“Peter replied, “Repent and be baptised, every one of you, in the name of Jesus Christ for the forgiveness of your sins. And you will receive the gift of the Holy Spirit. The promise is for you and your children and for all who are far off—for all whom the Lord our God will call.”” (Acts 2: 38-39)
Peter’s speech at Pentecost was the culmination of a three-year journey as about 3000 ‘fish’ were caught for the Kingdom. It was also the realisation of his original calling by Jesus from Matthew 4:19: “Come follow me and I will send you out to fish for people.” Peter demonstrated authentic discipleship in the way he followed Jesus. Three key events on his journey, helped transform and prepare him for this moment. These are key for all disciples of Jesus.
· Peter submitted to discipline from Jesus. Particularly when Peter’s mind did not understand or perceive the will of God, but rather saw things from the perspective of man. God disciplines His children.
· Peter stepped out of the boat, showing courage and faith in Jesus. He did not copy those around him and risked failure.
· Peter’s response to failure shaped him. He was humble and correctable. As Christ redeemed him, his greatest failure became his greatest strength.
Are we following Jesus this closely? Authentic discipleship is not safe, easy or static. Yet as we submit to follow Jesus, He will transform us into His likeness which is our ultimate goal as Christians.
“Jesus did many other things as well. If every one of them were written down, I suppose that even the whole world would not have room for the books that would be written.” (John 21:25)
As Peter is recommissioned for Christian service, we see two particular tools on show in John 21. The first is forgiveness, with Jesus asking Peter three times “do you love me?” having been denied three times before (John 18:17, 25-27). Forgiveness removes the barrier of sin, crucial for serving Christ and Peter discovered, like Paul in 1 Timothy 1:12-16, that no matter how desperate his failure, how deep-seated his shame, the Lord can and does forgive, renewing us for use in His kingdom service. The second is obedience, as Jesus prophesied that Peter follow Jesus to death; in verse 18, “you will stretch our your hands”. Somewhat flustered by this commission, Peter wants to know the commission for the his fellow disciple, John (in verses 20-21). Jesus essentially invites Peter to mind his own business and be obedient to the calling he has been given. This reminds us all to avoid the dangers of coveting and comparison. To be obedient to the call Jesus has given us and not another person. The final verse of this chapter is wonderful. We know so much about Jesus from this gospel and the whole word of God, but this is just a foretaste of His beauty and wonder. As one Bible Commentator puts it, “in eternity our exploration will go on in ways at present beyond our imagining as we discover more and yet more of ‘the unsearchable riches of Christ.” Amen!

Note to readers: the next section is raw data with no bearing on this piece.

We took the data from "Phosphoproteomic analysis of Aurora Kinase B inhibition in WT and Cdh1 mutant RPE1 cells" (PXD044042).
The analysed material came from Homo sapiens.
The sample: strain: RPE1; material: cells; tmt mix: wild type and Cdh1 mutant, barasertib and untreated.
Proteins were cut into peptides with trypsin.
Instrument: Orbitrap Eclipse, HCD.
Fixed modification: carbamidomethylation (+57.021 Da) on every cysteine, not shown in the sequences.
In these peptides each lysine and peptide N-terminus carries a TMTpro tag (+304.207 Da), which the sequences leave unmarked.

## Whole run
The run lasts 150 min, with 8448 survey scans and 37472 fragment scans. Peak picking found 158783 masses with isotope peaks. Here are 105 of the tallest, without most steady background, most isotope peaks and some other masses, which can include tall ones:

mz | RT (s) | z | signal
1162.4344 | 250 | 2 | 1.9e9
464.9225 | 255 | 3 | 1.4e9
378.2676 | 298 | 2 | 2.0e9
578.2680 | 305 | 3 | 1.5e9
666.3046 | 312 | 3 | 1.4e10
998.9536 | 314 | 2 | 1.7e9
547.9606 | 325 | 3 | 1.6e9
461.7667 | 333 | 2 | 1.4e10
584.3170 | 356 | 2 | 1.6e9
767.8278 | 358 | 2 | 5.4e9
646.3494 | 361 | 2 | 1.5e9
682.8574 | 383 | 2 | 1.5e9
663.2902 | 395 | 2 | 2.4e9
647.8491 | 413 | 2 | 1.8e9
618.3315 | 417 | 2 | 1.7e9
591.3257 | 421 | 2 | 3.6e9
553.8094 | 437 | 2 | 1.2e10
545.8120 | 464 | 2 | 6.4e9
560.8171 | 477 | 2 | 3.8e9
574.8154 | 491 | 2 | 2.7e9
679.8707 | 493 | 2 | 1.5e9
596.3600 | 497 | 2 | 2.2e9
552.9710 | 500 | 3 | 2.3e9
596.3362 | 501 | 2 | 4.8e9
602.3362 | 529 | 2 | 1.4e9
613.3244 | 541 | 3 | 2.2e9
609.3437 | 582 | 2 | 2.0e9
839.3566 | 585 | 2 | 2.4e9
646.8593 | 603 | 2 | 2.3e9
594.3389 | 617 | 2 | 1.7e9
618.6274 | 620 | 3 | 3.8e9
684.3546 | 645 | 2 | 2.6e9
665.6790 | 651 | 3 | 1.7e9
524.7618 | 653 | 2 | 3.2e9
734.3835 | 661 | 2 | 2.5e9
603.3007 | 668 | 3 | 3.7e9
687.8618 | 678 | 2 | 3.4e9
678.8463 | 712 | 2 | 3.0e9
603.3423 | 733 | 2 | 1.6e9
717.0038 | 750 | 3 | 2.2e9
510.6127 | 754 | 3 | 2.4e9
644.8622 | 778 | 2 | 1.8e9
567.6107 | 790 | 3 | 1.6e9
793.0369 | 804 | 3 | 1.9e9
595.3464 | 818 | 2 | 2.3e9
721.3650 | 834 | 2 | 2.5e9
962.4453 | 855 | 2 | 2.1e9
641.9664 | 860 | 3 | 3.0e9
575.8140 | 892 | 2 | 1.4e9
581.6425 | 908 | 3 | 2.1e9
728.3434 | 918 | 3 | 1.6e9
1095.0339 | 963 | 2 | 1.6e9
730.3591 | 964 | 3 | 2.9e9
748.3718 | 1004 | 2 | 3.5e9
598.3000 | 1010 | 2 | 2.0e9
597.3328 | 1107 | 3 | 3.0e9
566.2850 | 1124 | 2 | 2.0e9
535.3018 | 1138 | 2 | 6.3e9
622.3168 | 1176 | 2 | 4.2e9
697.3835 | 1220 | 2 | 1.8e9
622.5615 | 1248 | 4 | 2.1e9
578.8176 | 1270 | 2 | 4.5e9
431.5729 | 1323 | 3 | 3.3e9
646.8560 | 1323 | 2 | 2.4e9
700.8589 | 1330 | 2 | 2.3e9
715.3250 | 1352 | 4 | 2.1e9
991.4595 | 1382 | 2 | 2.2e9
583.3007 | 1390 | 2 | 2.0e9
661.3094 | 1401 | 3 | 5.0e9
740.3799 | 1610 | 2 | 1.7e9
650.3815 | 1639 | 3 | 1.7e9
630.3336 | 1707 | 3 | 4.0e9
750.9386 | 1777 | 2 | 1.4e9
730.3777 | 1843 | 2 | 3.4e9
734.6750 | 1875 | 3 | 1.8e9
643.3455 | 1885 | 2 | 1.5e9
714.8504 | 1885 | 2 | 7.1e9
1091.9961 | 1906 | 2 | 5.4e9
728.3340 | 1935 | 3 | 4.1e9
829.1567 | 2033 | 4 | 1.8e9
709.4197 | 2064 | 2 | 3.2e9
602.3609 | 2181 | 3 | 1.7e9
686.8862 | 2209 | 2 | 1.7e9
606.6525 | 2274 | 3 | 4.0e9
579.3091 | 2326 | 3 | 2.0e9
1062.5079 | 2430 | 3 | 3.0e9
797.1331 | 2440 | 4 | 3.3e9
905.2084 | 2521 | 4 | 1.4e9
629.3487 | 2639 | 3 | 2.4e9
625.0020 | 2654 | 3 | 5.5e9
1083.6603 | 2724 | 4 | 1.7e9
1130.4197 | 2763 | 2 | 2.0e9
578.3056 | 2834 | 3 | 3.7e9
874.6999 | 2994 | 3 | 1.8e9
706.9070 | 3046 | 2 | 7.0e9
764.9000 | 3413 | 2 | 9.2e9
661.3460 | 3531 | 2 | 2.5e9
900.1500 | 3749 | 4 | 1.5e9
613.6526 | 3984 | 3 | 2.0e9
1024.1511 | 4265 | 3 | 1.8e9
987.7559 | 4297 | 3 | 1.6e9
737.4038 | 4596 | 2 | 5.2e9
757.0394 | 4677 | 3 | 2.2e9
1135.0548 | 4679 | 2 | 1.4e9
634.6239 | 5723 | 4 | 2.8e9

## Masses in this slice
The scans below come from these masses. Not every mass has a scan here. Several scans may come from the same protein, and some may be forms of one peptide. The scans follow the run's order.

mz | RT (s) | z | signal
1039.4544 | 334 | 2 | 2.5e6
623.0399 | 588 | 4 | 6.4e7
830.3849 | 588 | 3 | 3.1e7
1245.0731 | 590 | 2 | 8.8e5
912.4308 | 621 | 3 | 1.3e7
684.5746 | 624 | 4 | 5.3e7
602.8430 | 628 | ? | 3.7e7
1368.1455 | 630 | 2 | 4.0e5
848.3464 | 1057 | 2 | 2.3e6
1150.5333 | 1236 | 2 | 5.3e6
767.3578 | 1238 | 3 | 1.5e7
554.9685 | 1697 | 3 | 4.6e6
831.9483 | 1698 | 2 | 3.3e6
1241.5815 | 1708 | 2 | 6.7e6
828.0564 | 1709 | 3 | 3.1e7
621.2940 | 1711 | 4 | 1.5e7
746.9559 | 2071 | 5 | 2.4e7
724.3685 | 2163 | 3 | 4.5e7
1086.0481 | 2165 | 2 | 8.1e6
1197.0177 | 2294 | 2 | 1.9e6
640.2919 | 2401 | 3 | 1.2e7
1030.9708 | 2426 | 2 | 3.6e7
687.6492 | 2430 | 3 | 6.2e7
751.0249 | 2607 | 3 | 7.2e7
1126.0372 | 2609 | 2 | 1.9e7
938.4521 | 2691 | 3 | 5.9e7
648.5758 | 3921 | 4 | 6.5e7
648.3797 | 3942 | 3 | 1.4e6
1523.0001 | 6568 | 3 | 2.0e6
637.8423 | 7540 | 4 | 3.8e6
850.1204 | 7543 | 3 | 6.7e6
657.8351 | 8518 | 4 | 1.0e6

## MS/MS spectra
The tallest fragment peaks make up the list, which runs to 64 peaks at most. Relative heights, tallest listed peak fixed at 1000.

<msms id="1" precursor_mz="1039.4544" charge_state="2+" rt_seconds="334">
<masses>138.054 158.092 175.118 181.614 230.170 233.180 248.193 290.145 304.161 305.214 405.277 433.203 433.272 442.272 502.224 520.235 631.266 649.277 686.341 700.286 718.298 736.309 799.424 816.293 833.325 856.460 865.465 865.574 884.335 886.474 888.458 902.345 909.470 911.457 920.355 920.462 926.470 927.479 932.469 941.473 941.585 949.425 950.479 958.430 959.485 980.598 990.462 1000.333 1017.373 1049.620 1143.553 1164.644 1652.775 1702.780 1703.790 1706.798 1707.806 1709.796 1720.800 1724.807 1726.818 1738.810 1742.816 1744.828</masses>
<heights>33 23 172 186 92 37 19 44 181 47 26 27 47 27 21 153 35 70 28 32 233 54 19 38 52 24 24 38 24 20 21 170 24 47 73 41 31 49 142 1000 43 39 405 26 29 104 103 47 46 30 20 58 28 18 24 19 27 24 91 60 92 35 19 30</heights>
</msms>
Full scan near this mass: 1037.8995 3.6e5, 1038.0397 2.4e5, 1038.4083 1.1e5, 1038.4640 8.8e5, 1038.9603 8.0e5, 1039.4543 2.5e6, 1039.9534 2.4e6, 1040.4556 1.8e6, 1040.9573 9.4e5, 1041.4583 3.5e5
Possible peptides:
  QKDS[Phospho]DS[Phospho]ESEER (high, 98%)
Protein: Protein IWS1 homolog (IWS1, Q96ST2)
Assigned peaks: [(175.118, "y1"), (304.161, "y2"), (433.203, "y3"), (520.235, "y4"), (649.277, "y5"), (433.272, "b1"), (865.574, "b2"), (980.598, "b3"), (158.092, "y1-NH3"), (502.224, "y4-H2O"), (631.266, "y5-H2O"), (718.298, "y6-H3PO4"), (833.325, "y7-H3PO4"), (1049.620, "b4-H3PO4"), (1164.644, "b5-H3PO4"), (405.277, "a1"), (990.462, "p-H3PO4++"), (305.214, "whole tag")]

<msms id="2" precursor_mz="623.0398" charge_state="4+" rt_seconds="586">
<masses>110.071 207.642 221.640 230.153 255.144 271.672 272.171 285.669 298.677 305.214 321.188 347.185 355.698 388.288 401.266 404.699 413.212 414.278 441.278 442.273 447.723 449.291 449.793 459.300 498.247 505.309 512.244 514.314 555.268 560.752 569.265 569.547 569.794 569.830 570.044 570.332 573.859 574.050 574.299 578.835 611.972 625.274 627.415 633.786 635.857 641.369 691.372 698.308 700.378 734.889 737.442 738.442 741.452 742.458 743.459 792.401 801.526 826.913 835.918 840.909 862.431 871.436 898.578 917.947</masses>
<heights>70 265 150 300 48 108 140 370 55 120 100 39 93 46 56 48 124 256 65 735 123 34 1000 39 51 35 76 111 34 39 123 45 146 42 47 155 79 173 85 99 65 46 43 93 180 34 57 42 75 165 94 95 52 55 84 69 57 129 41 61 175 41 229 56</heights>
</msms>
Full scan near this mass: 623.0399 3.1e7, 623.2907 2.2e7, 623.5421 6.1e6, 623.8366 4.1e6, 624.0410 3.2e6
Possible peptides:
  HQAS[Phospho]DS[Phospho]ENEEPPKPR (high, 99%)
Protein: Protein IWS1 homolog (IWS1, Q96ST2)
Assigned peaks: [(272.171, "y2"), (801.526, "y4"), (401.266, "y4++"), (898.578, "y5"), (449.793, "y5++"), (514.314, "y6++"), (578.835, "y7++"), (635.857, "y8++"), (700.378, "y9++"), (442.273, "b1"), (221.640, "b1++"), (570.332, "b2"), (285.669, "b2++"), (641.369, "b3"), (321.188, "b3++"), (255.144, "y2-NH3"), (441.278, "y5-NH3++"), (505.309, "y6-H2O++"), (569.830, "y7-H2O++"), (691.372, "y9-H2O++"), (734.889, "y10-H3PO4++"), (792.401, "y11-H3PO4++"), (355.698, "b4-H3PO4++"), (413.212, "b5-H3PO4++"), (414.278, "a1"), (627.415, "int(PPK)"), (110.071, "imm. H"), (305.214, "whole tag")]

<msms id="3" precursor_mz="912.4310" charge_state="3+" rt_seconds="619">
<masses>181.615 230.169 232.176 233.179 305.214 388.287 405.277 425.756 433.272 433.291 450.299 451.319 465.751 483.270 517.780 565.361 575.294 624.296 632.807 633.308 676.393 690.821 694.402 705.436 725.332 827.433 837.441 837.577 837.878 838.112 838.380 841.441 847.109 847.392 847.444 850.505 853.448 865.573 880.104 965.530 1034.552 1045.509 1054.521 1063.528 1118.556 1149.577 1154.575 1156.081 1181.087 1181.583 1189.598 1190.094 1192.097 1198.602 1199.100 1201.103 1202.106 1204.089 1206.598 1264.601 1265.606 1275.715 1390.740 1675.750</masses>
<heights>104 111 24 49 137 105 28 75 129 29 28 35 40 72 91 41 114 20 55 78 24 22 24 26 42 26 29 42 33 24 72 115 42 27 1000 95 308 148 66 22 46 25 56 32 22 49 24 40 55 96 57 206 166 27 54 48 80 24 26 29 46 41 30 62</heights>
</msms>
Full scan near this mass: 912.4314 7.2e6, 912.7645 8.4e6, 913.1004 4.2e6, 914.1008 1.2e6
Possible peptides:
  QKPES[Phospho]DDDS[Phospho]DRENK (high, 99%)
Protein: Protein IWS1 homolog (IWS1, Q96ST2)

“The third time he said to him, “Simon son of John, do you love me?” Peter was hurt because Jesus asked him the third time, “Do you love me?” He said, “Lord, you know all things; you know that I love you.” Jesus said, “Feed my sheep.”” (John 21:17)
Despite everything Peter and the other disciples had seen and heard in the post-Easter confusion they got distracted from fishing for men and went back to fishing for fish. In times of stress and uncertainty there is a tendency for all of us to go back to what we know, forgetting that Jesus is our provider. But when a stranger on the shore calls and the nets bulge with tilapia they realise the fisherman’s friend is Jesus. Peter dives in the water, the others tow the catch back to the beach: both have a desire to be with Jesus, which cannot, must not, be ignored. After the breakfast barbecue, Jesus takes Peter aside and there is an honest evaluation of loyalty, which Jesus accepts is OK!
Jesus “said to Thomas, ‘Put your finger here; see my hands. Reach out your hand and put it into my side. Stop doubting and believe.’ Thomas said to him, ‘My Lord and my God!’” (John 20:27-28)